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Every OS has its niche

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  Authored by: "Sean R" 

Every OS has its niche

...the problem is, people don't seem to realize this. They expect one OS - to
which they zealously cling - to do *.*. Not that there's anything wrong with
that, many operating systems are perfectly well suited to a wide variety of
tasks. Being an "evangelist" for a platform is definitely desirable -- there are
far too many underrated operating systems that need to be brought to the
attention of the mainstream. With this said, let me get on with what I've to say.

Recently, there's been quite a lot of attention devoted to open source and free
operating systems such as Linux and various FreeBSD derivatives. "Free" in this
case does not refer to the price, it refers to the freedom of the user modifying
the operating system. One is "free" to use and redistribute the OS according to
allowances or limitations made within the particular system's licensing agreement
- frequently the GNU (GNU is Not UNIX) GPL (General Public License) although
various others exist. The user is also free to resell the operating system and
any modifications made. This is the attraction of the free operating system. You
can optimize them on the lowest level (the kernel) for your specific task. That
is the way software, (for high end systems anyway), should/could/ought to be.

Thus, Linux, FreeBSD, NetBSD, etc. are well suited to embedded applications and
server tasks. Particularly the Internet. Unices were the original network
operating systems, and no other OS to date takes quite the same approach to
networking, especially in the way of TCP/IP and the Internet. This is why the
vast majority of web servers, and other systems serving various purposes are
running some kind of UNIX derivative. Fully 20% of those (accord to Netcraft [1])
are running a free UNIX derivative. Over 70% of web servers run the open source
Apache web server, which continues to express far more rapid growth than NT and
Microsoft IIS (see Netcraft reference).

Moving now to high-end workstations and midrange servers we find operating
systems such as IBM OS/2, Windows NT, Mac OS X, and hopefully soon BeOS. I'll
address BeOS first, as it is the most "buzz-worthy" system in this category at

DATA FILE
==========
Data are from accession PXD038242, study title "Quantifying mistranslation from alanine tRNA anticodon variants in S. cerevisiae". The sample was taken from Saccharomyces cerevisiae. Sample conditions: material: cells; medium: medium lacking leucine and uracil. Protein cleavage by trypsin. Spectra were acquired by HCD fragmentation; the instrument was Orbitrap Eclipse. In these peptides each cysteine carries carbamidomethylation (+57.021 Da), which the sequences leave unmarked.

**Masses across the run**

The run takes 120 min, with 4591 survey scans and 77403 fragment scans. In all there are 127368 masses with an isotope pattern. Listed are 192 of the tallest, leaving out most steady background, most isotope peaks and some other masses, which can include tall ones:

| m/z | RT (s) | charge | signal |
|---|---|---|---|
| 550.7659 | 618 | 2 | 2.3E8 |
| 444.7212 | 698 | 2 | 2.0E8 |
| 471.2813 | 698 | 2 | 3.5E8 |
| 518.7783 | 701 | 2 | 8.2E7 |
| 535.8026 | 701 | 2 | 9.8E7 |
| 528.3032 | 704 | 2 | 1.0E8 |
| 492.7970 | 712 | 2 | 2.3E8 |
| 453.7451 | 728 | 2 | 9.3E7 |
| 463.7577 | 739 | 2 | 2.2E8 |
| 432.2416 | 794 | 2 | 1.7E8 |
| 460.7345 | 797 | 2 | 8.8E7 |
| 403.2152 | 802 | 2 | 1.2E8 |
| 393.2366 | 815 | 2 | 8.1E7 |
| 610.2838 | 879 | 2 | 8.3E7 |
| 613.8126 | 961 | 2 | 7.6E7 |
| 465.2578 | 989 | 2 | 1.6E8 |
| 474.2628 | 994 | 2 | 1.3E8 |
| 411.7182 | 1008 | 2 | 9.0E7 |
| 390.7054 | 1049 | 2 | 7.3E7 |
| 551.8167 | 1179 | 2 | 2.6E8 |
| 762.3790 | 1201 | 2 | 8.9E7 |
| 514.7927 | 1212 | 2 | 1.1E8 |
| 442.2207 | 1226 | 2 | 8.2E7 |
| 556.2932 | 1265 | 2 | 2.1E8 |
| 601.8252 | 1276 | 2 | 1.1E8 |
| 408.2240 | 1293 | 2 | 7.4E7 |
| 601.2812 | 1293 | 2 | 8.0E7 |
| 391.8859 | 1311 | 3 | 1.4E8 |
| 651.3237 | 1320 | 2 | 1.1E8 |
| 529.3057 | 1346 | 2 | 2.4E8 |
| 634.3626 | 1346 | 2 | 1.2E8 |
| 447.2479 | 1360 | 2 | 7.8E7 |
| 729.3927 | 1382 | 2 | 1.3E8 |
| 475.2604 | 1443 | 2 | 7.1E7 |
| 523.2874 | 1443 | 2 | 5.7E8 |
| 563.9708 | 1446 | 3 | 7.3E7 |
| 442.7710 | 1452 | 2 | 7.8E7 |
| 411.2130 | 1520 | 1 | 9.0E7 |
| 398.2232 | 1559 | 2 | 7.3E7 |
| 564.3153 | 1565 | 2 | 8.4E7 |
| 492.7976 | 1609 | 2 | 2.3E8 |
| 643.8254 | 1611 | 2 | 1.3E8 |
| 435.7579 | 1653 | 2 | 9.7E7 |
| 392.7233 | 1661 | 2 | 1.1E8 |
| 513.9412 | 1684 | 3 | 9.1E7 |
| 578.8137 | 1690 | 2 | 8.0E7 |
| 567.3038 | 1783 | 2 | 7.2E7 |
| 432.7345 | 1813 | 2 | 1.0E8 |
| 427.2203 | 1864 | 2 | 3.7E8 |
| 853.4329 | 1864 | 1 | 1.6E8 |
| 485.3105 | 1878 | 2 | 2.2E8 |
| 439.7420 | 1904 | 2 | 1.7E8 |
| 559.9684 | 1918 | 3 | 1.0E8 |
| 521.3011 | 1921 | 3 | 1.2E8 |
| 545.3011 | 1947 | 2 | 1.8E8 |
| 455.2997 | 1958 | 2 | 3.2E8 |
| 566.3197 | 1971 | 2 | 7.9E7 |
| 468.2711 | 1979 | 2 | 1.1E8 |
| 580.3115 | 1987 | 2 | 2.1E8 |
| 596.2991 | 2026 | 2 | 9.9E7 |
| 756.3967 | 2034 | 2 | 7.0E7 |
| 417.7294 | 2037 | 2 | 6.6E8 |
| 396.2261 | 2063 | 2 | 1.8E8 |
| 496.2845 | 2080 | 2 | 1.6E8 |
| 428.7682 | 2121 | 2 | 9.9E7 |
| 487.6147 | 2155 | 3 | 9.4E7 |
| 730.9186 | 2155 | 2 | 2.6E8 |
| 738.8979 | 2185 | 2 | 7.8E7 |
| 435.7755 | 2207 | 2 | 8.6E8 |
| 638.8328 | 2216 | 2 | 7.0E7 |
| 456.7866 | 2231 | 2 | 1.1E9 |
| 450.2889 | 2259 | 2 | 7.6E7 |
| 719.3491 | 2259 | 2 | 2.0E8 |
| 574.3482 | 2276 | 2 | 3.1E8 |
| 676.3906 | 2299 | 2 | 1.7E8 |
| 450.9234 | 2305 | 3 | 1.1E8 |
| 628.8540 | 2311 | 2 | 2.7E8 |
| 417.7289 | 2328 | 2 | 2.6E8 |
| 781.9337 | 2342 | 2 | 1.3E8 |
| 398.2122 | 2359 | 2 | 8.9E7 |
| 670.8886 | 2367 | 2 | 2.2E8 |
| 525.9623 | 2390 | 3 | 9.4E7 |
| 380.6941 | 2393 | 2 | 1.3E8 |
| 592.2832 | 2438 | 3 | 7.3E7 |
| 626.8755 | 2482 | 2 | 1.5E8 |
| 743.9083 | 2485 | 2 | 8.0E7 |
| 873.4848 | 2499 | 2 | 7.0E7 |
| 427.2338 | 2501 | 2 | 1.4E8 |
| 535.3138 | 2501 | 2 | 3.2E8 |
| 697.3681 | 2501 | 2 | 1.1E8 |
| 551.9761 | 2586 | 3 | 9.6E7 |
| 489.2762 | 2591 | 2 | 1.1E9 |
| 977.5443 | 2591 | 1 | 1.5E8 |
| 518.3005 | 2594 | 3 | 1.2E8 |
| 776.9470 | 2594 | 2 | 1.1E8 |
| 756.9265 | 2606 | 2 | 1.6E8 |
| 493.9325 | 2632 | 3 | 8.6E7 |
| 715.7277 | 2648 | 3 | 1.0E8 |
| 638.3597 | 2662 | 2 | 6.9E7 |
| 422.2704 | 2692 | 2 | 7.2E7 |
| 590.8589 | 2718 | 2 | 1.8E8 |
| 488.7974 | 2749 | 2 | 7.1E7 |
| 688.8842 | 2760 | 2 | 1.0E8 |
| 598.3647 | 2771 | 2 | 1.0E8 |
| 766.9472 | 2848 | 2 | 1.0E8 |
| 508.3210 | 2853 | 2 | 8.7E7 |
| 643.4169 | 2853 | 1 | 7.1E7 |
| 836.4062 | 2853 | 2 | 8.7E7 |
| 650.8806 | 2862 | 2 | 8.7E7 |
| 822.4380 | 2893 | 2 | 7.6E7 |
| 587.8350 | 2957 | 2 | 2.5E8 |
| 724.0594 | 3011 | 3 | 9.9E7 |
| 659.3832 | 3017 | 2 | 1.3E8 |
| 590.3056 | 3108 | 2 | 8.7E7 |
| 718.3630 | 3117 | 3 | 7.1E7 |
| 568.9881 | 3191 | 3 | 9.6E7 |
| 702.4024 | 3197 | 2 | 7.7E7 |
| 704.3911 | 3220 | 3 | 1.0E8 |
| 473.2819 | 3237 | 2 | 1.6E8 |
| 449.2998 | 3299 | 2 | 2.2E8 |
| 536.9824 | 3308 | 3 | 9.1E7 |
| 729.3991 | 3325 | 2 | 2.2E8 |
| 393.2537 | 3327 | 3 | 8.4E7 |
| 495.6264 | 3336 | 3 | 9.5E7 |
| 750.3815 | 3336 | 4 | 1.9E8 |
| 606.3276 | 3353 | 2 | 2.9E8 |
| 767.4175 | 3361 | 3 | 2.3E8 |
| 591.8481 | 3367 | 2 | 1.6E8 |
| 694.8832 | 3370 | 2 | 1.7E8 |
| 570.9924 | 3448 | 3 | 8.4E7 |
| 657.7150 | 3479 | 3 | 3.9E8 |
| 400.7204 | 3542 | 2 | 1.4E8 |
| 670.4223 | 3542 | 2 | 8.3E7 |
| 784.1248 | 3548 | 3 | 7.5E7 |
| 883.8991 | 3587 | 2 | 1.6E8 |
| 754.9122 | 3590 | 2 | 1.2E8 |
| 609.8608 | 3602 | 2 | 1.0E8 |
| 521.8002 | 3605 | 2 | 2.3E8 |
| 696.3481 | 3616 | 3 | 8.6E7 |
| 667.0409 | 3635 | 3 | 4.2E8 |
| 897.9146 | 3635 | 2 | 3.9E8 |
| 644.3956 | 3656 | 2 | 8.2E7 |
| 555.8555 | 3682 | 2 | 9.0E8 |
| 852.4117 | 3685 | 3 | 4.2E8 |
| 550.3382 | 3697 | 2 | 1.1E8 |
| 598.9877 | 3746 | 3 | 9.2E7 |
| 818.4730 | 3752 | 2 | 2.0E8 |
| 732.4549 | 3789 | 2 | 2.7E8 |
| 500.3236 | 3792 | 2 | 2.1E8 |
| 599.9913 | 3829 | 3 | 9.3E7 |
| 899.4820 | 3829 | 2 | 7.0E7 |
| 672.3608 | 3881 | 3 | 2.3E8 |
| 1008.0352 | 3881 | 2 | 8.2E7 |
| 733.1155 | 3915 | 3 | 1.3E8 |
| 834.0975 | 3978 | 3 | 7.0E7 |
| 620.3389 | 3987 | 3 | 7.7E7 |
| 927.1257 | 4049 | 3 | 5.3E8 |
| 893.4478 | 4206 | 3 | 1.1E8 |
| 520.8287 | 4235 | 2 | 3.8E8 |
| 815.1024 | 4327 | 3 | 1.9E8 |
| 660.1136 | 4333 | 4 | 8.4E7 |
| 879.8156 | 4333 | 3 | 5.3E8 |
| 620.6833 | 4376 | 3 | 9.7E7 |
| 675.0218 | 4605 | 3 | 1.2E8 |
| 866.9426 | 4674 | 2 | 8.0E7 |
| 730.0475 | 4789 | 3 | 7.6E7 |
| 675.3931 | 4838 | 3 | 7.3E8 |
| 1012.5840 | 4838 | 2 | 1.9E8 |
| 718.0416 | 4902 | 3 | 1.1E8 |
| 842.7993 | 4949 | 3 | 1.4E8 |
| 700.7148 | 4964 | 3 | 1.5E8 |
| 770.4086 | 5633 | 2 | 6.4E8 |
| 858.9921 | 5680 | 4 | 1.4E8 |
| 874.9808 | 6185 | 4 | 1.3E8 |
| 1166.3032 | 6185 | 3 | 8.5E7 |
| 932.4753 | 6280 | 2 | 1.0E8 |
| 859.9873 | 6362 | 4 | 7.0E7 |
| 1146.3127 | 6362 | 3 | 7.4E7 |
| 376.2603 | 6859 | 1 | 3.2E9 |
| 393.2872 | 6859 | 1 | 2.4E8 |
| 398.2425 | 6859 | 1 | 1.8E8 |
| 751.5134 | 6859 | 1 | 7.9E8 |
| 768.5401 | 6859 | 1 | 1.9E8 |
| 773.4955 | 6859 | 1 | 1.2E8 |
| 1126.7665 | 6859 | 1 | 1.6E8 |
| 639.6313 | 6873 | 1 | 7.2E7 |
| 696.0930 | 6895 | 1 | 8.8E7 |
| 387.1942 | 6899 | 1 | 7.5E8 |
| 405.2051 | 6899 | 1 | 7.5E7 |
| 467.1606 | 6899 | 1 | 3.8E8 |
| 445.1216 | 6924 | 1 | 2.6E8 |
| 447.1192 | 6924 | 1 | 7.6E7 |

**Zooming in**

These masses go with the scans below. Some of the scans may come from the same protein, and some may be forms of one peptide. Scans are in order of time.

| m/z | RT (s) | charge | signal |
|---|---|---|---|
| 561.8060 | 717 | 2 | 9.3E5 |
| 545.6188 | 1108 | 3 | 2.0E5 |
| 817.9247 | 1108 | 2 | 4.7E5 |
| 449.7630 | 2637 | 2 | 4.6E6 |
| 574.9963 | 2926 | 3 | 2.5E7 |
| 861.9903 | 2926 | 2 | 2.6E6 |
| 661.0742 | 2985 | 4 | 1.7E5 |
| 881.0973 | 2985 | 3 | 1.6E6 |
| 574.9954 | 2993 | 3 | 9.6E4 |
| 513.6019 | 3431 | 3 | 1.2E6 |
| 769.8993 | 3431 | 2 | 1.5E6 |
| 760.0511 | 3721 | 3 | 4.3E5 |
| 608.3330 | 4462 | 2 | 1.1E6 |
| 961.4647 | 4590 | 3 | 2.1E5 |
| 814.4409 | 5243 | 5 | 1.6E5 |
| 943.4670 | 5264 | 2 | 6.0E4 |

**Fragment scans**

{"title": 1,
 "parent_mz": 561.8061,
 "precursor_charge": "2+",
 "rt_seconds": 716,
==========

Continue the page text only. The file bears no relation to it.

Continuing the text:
the moment. I have used BeOS PR2, R3, and R4 for PowerPC, and R4 on x86. May I
say, that for all the attention it's getting, people don't realize that it's not
ready for prime-time. Be, Inc. was founded by former Apple engineering chief
Jean-Louis Gasse. Whilst at Apple, this man steadfastly refused to allow
licensing of the Mac OS and Apple proprietary ROMs while keeping Macintosh prices
at a great premium. After his departure, he formed Be, Inc. and began work on the
BeBox and the BeOS. His behavior at Be has been an about-face from his behavior
at Apple.

IBM OS/2 [2] has a far richer history. It was begun by IBM as an alternative to
DOS in the mid-80s. Microsoft saw this, and jumped on. What they did with OS/2
1.1, 1.2, and 1.3 is negligible. Essentially, they handled HPFS (which where NTFS
draws its inspiration -- in fact, NT 3.51 handled HPFS drives and NTFS)
development. IBM later hired on the developers of HPFS. Microsoft left early in
the 90s, but not after Mr. Gates himself said "we see OS/2 as the platform for
the 90s." What happened next is moot. Microsoft took what they learned from OS/2,
including what elements of the interface were not taken from Apple, and
incorporated them into the then-fledgling Windows. Run OS/2 1.3 and Windows 3.x
side-by-side some day if you can find a copy. They're nearly identical. Now, look
at the about box. That's right, OS/2 1.3 was released almost five years prior to
Win 3.1. Surprise, surprise. I digress. Today, OS/2 is a high-powered workstation
and server OS that I personally use daily to run my various LAN and Internet
services. IBM continues to update OS/2, and version 5.0 is forthcoming with
features such as the JFS (Journaling File System, it's totally cool and too
involved to explain, suffice it to say that its a nearly fail-safe way of
protecting data on your hard disk even after the <extremely rare> crash) from
IBM's AIX. Today, OS/2 systems are generally used in banking operations, and in
mission-critical tasks such as controlling the rods in a nuclear reactor in
Germany. The only high-end business applications for it come from IBM's Lotus
subsidiary. They include Lotus SmartSuite, Notes, and Domino. Various other OS/2
applications are available from Indelible-Blue. OS/2 has a CLI, GUI, and OOUI
(that's command line interface, graphical user interface, and object oriented
user interface) that are world-class. Add this atop of rock-solid stability,
power, and ease-of-use.

NT. You've got to love the marketing Microsoft has done with this thing. Compare
it to Windows 9x (read: DOS-based Windows) and it's the most magical thing in the
universe. Compare it to "real" OSes, and it's a dwarf amongst titans. It is
unstable, suffers from repeated security flaws, and worst of all the kernel is a
total mess. Microsoft is finding it very difficult to migrate the kernel to
64-bits, and the consumer version, Win2000, is incompatible with many older Win32
applications. Fundamental design flaws exist in NT, including putting the GUI
inside the kernel. NT is fine for departmental file and print servers, but once
you get over 50 clients performance drops dramatically. NT does not scale well
either. Not to mention a per-user price tag. No wonder NT administrators are
flocking to Linux [3].

Mac OS X [4] is the most promising of the bunch. Imagine this: Mach kernel, BSD,
NeXT OpenStep, with a Mac-like interface and "classic" Mac compatibility. Sounds
like the perfect combination power and ease of use eh? It is. Add to the mix the
PowerPC processor, which runs cooler and faster [4] than x86 CPUs and you've got
a departmental file and print server that's a true threat to what is now NT's
domain. OS X (10, not "ex") also includes Apache and NetBoot. NetBoot is by far
the most compelling feature, it lets you boot Macintosh clients from the network.
No local hard disk. Booted from the network. That's a break boon to
administrators who want desktop uniformity. It also aides distribution of
software, the admin simply adds the software to the disk image that all clients
share, and you're done. Currently, Mac OS X is only available in a server
version, and is still fairly rough. Look for Mac OS X to make its mainstream